Picking a Puppy


Written by: Jodie Lindop

Deciding to bring a puppy into your life is one of the most exciting and life-changing things you can ever do. Getting a puppy is an extremely long commitment and something that should be very carefully considered. They require lots of love, time and a whole load of patience!

If you have made the decision that you are ready and you have settled on a breed, see Picking a Dog Breed then it’s now time to pick your puppy. So where do you start? Here are our top 5 tips to consider when picking a puppy.

Male or Female?

Males are:

• Larger in size
• More authoritative
• Less moody
• More likely to fight and roam

Females are:
• Smaller in size
• Less authoritative
• Less likely to fight and roam
• Moodier than males if not spayed
• More attuned to people’s emotions

The following physical and trait differences between male and female dogs are seen as theoretical and can be disputed.

Meet the Parents

Many experts believe that you should meet a puppy’s parents. By doing so, this will help you learn about the puppy’s potential personality. However, what you see in a pup’s parents is not necessarily what you are going to get in the next generation. Just like humans and other animals, every dog has their own unique character and traits.

When going to visit a litter, rather than focusing on the adorable litter of puppies, you should pay close attention to their mother and father. By doing so, you can observe how they react to new people, environments and other dogs. However, it is important to remember that their own upbringing and lifestyle are going to be very different to how you will bring up your pup.

Above all, you should expect the home you’re visiting the pups in to have a sociable, well-fed mother, who is caring and attentive to her pups.

Picking a Healthy Puppy

COAT
Should be free of parasites – to check, part the pup’s hair and look out for a pepper-like substance, which is actually flea droppings. The pup should not be biting or scratching the base of their tail or rear end (parasites). Their skin should also not be dry, white or flaky.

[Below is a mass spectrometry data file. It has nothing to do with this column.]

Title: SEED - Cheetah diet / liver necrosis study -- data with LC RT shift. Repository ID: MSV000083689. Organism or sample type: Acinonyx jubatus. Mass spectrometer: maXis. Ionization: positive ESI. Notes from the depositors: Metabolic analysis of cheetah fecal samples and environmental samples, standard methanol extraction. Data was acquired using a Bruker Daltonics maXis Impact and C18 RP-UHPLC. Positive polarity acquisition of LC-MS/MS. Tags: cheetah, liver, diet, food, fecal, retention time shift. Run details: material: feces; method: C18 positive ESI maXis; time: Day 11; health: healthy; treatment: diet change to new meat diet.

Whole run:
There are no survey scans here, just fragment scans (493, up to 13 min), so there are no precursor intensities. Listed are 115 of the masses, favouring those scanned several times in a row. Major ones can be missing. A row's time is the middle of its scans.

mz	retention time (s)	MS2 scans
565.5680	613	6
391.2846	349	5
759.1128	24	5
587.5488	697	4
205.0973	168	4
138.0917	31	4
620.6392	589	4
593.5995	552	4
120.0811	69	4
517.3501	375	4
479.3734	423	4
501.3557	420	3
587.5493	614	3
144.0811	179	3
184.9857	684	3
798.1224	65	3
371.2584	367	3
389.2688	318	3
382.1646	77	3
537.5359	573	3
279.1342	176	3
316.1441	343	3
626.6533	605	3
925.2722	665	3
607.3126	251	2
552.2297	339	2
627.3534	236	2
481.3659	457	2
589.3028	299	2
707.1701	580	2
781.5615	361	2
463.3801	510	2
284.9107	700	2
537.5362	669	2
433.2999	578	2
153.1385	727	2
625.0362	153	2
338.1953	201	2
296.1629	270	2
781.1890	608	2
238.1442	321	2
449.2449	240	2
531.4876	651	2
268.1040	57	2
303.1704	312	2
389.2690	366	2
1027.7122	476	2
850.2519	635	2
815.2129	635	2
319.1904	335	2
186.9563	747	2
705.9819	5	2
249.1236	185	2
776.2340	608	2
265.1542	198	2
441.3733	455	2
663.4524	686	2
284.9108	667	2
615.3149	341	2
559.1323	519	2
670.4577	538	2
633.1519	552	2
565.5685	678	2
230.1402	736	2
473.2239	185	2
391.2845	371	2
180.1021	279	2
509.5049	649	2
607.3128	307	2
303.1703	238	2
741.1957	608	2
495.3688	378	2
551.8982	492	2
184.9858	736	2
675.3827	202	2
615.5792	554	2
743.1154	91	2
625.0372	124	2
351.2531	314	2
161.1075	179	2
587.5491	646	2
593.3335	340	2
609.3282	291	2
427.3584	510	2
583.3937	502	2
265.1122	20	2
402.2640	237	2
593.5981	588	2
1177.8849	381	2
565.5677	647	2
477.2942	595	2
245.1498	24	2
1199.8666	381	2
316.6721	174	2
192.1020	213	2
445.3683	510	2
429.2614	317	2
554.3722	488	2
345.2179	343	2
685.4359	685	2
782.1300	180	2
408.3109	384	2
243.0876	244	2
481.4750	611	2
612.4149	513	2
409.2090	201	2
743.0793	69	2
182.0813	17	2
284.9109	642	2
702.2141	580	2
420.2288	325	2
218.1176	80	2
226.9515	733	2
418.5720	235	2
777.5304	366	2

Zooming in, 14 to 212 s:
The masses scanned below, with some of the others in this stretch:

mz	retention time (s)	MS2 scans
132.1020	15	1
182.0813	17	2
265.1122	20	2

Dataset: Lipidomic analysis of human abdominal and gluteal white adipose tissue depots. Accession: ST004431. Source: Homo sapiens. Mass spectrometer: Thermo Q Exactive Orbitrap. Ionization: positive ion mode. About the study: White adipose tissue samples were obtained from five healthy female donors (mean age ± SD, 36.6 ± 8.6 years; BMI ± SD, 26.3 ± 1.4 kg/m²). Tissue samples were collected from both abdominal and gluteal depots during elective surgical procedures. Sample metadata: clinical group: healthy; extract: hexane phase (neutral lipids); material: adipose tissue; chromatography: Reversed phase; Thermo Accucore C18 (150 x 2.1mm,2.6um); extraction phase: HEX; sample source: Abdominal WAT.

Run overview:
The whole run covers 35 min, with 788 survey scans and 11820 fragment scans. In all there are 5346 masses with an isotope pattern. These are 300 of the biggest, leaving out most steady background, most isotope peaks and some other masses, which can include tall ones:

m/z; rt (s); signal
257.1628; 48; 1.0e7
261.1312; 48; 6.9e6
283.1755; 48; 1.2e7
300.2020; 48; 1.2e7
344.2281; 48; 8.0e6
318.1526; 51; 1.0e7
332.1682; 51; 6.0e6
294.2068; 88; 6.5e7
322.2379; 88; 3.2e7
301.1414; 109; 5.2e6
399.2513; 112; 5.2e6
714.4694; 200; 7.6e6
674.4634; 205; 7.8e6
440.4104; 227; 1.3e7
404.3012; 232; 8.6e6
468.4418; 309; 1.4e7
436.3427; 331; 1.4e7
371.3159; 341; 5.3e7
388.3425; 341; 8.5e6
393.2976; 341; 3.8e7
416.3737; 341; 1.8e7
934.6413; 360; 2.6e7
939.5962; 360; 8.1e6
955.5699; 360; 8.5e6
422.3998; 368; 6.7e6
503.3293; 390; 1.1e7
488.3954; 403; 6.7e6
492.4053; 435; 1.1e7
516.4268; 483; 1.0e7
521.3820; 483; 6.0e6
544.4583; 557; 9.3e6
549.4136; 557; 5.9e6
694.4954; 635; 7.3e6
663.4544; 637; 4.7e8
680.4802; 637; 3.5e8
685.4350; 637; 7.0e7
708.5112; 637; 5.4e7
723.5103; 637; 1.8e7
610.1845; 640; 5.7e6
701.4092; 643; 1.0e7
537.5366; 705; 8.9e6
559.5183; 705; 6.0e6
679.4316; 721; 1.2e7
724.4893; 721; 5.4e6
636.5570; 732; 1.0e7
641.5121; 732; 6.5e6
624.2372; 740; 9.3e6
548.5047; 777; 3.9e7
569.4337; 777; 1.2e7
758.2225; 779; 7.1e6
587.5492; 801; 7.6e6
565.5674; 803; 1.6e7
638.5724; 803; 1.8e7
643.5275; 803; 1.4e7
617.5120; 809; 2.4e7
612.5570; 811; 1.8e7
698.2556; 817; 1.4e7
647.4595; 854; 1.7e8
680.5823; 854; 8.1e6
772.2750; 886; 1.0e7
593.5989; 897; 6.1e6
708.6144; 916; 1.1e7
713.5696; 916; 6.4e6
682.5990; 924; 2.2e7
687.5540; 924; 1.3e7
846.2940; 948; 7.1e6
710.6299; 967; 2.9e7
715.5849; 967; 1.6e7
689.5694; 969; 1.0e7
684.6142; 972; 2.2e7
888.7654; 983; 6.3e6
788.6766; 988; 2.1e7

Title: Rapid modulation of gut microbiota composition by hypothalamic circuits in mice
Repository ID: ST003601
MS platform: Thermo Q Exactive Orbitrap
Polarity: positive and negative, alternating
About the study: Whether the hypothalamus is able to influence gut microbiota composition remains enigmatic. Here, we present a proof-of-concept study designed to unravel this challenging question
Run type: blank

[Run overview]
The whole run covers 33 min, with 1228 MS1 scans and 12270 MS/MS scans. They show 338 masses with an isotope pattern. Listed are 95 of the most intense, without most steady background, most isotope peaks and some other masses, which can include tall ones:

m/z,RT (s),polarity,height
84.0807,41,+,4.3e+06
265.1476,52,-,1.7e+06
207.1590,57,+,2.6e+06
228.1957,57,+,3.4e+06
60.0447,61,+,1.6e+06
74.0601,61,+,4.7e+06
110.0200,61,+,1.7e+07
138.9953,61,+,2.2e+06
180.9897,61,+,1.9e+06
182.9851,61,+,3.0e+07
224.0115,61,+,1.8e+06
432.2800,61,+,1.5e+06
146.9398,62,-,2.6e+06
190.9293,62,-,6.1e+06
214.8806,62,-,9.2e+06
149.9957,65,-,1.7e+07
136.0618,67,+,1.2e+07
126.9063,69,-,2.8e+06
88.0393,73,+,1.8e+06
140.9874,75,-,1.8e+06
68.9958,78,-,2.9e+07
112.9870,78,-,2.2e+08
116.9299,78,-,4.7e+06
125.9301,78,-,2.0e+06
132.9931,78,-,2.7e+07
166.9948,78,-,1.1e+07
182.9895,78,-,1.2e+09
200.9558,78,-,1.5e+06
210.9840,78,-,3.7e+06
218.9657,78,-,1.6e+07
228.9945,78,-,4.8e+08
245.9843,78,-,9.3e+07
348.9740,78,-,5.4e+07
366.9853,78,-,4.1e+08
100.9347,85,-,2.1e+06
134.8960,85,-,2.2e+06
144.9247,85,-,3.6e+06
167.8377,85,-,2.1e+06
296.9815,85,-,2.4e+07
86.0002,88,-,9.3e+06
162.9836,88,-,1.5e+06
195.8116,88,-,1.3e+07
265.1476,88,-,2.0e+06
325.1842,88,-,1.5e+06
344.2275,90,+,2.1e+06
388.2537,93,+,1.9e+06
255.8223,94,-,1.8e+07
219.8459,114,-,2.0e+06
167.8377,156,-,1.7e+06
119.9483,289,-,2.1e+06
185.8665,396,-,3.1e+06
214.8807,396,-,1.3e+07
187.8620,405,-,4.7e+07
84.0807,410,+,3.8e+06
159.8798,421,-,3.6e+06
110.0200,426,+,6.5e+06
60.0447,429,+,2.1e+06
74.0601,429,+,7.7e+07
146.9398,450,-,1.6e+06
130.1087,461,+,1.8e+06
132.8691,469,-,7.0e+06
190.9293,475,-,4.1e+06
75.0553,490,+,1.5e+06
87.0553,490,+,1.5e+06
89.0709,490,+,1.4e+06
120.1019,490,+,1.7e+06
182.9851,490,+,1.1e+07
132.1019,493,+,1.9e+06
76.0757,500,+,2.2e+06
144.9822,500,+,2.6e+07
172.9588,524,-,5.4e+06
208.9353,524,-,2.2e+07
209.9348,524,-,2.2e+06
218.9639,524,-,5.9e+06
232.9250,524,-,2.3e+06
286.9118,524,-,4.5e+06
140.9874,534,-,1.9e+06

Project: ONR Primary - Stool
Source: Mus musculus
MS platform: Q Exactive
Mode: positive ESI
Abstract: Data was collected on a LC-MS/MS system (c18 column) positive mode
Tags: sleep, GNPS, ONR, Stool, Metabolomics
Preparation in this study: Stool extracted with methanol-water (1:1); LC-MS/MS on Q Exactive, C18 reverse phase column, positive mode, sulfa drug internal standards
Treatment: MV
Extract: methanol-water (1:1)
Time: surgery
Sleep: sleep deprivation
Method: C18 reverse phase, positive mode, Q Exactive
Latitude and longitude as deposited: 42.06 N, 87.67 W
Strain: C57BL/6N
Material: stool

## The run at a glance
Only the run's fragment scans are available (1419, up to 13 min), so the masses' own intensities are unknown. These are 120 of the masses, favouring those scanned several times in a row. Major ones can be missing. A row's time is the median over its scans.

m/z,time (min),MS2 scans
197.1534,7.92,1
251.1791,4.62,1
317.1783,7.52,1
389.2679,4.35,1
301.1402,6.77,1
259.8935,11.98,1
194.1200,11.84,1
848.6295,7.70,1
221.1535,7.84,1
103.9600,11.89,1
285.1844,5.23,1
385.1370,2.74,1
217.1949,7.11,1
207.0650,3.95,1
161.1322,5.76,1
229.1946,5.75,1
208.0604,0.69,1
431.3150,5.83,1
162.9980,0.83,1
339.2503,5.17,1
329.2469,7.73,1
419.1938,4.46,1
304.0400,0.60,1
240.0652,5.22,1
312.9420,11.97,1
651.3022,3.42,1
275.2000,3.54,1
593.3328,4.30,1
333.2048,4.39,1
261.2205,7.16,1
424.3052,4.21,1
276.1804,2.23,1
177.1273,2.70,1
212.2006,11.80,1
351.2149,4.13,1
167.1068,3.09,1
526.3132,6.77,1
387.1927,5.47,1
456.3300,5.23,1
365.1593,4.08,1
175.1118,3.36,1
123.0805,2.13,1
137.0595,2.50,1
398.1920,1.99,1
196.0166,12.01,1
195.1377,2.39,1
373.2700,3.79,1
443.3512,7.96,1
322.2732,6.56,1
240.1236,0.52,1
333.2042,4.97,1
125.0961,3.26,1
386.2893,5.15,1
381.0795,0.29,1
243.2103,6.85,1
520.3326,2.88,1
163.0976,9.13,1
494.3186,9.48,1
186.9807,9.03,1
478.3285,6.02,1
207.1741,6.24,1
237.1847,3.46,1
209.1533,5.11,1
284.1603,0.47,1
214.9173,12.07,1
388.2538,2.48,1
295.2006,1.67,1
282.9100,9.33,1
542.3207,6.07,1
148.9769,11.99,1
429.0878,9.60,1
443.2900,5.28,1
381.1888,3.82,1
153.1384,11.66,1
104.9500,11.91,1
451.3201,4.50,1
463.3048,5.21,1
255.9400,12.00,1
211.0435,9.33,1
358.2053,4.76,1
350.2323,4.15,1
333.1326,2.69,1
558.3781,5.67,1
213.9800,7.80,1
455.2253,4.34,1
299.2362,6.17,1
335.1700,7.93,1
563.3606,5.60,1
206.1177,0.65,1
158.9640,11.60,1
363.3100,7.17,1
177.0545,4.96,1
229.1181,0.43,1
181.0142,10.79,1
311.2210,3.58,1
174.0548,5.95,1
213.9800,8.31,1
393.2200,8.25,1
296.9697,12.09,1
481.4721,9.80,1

EYES
Should be bright and clear. The whites of the pup’s eyes should be white—not watery, yellowish or streaked with red. No tearstains down the face.
TEETH
Should be straight and white, with no undershot bite (with the exception of a few breeds like Bulldogs, which require it) and no overshot bite where upper teeth jut over the lowers.
EARS
Should not have an odour or discharge. Look out for a puppy shaking it’s head or scratching their ears, this is a sign of ear mites.

Can I Get 2 Puppies at Once?

This is generally a bad idea, especially if the two puppies are from the same litter. You might have a lovely picture painted in your mind, however you run the risk of raising two dogs that don’t have the opportunity to learn and grow up properly. Littermates bond very closely, therefore it will be a will be a daily battle to train them and get them to focus on you instead of each other.

If you want two dogs, then we advise getting one puppy first and to concentrate on training that pup to be your ideal companion. You can get another puppy after about two years, when your first dog will now be approaching adulthood. You can then enjoy watching your first dog being a role model to your new pup. This will also cut out half of the work for raising the second puppy. Bonus!

What Age Should I Take My Puppy Home?

As a general rule of thumb, between 6 and 8 weeks is the best age. It is believed that 6 weeks is too young because it interrupts the puppy’s socialisation to other dogs by removing him or her from their litter.

Many dog experts believe that if you take a puppy home with you before eight weeks, the pup will miss out on essential interaction time with their littermates and mother. For example, learning how hard is acceptable to bite by having the opportunity to practice on a littermate. This is an important factor to consider if you have young children.

7 – 12 Weeks Old

Advantages:
• Tiny and adorable
• Has yet to form any bad habits
• Can easily be introduced to your life and those around you.
• You get to watch them grow up.

Disadvantages:
• You cannot predict his/her final personality and looks
• Needs constant attention, protection and lot of patience
• Inquisitive – Everything goes in their mouth
• Not house trained/can only control it’s bladder/bowel for a few hours.

12 + Weeks Old

Advantages:
• Easier to train or may already be part trained, e.g. housetrained
• Exercises and plays more fully
• His/her features have developed more, giving you a clearer picture of what they will look like.

Disadvantages:
• Grown out of the ‘cute’ phase
• Could potentially be more clumsy and rebellious
• If the pup has been raised at the breeder’s, it may have “kennel syndrome” (fear of
new things, e.g. people, objects and noises)

8 + Months Old

Advantages:
• Most likely housebroken, with some training
• What you see is what you get
• Bad habits and behaviours take more time to correct
• You don’t know their history/how it affected them

About Jodie: Jodie starting working for Orvis UK in August 2016. As Digital Marketing Executive, she has the opportunity to be involved with a wide range of opportunities in the business. Her main responsibilities include managing the Orvis UK social media channels and blog, as well as providing support to the wider Marketing team. She has previously worked in a number of creative roles and has enjoyed writing from a young age, so is a regular contributor to the Orvis UK blog.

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